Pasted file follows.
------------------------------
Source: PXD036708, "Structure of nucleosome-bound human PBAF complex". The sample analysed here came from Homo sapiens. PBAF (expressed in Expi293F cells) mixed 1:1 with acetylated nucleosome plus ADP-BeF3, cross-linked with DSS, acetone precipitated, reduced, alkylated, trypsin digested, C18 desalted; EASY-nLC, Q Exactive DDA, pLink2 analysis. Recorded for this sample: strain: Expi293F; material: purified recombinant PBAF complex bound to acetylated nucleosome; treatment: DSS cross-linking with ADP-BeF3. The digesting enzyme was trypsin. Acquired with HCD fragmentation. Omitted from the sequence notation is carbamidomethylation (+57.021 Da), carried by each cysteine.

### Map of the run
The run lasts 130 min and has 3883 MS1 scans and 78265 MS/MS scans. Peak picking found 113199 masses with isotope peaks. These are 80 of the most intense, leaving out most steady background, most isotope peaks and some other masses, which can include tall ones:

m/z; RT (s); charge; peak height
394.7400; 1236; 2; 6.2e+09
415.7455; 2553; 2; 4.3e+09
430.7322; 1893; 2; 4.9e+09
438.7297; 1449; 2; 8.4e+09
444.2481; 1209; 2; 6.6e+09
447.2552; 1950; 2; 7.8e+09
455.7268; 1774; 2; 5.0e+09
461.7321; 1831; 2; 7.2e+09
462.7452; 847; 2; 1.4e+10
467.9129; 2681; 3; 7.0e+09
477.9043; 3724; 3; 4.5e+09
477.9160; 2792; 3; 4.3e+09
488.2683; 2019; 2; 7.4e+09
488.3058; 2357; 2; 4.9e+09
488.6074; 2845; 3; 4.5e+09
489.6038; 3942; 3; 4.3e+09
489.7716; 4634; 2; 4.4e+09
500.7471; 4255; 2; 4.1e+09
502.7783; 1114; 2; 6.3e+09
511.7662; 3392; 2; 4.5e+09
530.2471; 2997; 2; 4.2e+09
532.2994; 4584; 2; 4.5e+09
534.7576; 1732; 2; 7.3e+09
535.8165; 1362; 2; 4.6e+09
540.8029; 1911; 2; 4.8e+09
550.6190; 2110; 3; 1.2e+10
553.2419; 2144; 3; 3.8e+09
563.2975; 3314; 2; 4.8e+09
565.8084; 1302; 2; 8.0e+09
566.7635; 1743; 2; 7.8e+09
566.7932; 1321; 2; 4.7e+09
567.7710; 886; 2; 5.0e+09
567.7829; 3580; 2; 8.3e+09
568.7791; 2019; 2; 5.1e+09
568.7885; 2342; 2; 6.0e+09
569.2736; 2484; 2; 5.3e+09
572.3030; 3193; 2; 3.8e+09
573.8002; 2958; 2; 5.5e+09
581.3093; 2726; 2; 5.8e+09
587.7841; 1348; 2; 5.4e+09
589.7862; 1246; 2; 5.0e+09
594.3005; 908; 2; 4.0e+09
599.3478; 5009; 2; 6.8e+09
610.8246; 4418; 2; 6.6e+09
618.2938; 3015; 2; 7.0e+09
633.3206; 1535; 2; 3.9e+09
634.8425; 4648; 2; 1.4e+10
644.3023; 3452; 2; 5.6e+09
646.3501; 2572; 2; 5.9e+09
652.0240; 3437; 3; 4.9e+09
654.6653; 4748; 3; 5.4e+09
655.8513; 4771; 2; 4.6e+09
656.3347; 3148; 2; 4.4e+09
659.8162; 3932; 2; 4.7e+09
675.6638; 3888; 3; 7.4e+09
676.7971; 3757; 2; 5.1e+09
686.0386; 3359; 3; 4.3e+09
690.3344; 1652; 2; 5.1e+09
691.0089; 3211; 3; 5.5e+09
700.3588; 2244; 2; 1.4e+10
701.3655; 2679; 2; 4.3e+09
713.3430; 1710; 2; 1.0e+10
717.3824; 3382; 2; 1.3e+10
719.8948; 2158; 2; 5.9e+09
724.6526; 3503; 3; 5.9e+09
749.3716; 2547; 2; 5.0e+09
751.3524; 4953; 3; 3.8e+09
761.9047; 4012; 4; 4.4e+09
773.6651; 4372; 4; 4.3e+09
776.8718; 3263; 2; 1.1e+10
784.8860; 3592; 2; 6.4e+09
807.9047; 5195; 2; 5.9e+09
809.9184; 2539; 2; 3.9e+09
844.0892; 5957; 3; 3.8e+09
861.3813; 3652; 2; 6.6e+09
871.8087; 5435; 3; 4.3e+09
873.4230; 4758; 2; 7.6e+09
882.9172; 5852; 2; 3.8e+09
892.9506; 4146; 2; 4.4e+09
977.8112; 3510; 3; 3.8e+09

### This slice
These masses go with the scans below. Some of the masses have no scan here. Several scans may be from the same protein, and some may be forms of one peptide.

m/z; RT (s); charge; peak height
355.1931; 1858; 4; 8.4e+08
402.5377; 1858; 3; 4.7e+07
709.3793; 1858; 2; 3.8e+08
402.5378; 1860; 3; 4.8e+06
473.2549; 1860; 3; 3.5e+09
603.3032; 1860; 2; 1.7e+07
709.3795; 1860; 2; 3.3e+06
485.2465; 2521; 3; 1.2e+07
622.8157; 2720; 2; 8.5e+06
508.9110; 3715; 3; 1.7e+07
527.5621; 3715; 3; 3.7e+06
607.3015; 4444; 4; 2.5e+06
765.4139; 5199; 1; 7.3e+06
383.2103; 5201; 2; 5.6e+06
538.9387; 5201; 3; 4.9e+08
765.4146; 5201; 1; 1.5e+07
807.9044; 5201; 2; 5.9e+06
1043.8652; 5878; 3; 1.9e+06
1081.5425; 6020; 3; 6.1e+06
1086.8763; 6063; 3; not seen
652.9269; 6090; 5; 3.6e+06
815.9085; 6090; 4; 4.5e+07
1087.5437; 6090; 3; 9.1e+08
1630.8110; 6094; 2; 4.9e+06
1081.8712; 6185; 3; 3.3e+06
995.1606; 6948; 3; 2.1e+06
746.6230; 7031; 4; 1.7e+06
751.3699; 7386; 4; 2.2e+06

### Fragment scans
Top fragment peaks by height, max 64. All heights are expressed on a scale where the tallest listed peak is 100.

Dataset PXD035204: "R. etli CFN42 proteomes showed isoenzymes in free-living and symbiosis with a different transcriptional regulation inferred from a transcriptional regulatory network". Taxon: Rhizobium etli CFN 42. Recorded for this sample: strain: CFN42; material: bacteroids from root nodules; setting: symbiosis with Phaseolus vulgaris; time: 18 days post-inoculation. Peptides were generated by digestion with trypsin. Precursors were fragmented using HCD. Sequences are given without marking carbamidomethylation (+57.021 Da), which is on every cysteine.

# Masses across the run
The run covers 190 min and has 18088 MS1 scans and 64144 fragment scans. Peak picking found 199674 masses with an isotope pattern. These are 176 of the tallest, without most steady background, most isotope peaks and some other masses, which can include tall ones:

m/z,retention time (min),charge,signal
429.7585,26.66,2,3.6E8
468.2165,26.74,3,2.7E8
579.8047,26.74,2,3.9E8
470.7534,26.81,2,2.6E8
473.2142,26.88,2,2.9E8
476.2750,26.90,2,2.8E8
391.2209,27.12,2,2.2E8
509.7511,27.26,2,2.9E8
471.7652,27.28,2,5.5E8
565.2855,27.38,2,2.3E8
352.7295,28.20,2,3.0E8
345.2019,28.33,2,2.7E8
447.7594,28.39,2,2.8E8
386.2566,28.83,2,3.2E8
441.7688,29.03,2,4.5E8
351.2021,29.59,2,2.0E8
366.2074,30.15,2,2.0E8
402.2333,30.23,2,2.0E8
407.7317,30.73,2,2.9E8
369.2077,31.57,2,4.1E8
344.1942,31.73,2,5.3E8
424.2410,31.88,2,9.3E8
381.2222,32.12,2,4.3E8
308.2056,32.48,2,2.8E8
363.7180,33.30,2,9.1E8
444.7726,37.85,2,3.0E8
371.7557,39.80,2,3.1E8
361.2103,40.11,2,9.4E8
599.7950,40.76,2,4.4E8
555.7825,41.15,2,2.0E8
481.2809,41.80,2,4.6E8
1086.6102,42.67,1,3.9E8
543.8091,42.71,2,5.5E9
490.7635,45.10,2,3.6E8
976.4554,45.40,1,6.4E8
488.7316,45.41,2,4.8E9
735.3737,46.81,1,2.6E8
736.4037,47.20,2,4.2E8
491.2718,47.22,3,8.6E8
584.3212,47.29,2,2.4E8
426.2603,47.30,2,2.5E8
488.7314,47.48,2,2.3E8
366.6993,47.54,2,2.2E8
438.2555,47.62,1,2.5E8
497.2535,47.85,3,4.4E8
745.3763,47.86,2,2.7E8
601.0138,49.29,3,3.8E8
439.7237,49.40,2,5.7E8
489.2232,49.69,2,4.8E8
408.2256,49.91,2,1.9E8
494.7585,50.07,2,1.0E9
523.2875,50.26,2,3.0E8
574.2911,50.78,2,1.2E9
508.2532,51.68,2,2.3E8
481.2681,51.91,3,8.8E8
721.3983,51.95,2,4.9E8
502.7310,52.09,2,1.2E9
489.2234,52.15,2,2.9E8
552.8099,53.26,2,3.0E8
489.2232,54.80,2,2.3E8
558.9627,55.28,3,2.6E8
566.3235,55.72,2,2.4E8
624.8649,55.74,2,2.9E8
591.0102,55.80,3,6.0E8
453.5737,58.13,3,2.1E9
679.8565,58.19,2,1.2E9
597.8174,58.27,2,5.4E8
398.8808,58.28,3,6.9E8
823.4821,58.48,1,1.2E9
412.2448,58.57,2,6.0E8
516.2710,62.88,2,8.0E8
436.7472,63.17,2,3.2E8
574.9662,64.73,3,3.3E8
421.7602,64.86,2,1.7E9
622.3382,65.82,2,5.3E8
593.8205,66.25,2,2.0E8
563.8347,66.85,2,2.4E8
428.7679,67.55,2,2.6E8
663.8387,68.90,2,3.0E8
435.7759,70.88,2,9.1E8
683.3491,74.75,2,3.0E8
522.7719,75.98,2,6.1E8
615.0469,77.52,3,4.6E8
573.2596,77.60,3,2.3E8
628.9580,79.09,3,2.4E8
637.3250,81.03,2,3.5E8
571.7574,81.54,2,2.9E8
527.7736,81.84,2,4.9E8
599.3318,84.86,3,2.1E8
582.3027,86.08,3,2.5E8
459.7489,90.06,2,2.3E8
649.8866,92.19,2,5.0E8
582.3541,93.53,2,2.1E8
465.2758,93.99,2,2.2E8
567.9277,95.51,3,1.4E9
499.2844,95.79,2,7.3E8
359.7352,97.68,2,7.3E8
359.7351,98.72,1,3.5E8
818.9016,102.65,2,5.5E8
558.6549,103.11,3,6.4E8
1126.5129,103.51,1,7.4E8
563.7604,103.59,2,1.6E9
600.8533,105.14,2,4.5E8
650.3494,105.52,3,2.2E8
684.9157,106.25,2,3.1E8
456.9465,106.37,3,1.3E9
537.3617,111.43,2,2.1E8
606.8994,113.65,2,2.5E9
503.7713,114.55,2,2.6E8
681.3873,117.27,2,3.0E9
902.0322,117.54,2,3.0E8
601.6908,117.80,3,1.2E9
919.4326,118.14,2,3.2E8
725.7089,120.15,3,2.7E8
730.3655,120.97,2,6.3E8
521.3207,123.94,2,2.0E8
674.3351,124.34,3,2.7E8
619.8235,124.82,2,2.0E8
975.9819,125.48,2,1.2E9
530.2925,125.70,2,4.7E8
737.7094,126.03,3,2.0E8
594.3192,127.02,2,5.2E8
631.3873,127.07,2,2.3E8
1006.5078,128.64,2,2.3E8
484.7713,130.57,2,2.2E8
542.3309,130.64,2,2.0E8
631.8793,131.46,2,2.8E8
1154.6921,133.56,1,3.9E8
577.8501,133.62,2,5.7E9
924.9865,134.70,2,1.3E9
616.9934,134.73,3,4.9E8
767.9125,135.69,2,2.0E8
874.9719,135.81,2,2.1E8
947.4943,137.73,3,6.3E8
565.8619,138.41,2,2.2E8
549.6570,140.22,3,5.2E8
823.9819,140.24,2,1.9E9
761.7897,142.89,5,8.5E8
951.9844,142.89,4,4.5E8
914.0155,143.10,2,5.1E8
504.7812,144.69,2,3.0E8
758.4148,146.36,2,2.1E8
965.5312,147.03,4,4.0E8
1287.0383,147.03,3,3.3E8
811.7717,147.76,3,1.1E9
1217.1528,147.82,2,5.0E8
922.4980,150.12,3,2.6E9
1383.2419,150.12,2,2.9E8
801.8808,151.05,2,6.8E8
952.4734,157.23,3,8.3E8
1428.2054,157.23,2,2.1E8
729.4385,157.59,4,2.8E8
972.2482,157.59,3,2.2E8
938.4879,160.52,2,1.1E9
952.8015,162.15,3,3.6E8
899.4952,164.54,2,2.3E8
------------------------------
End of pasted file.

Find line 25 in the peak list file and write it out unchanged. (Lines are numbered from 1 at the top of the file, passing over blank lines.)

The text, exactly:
530.2471; 2997; 2; 4.2e+09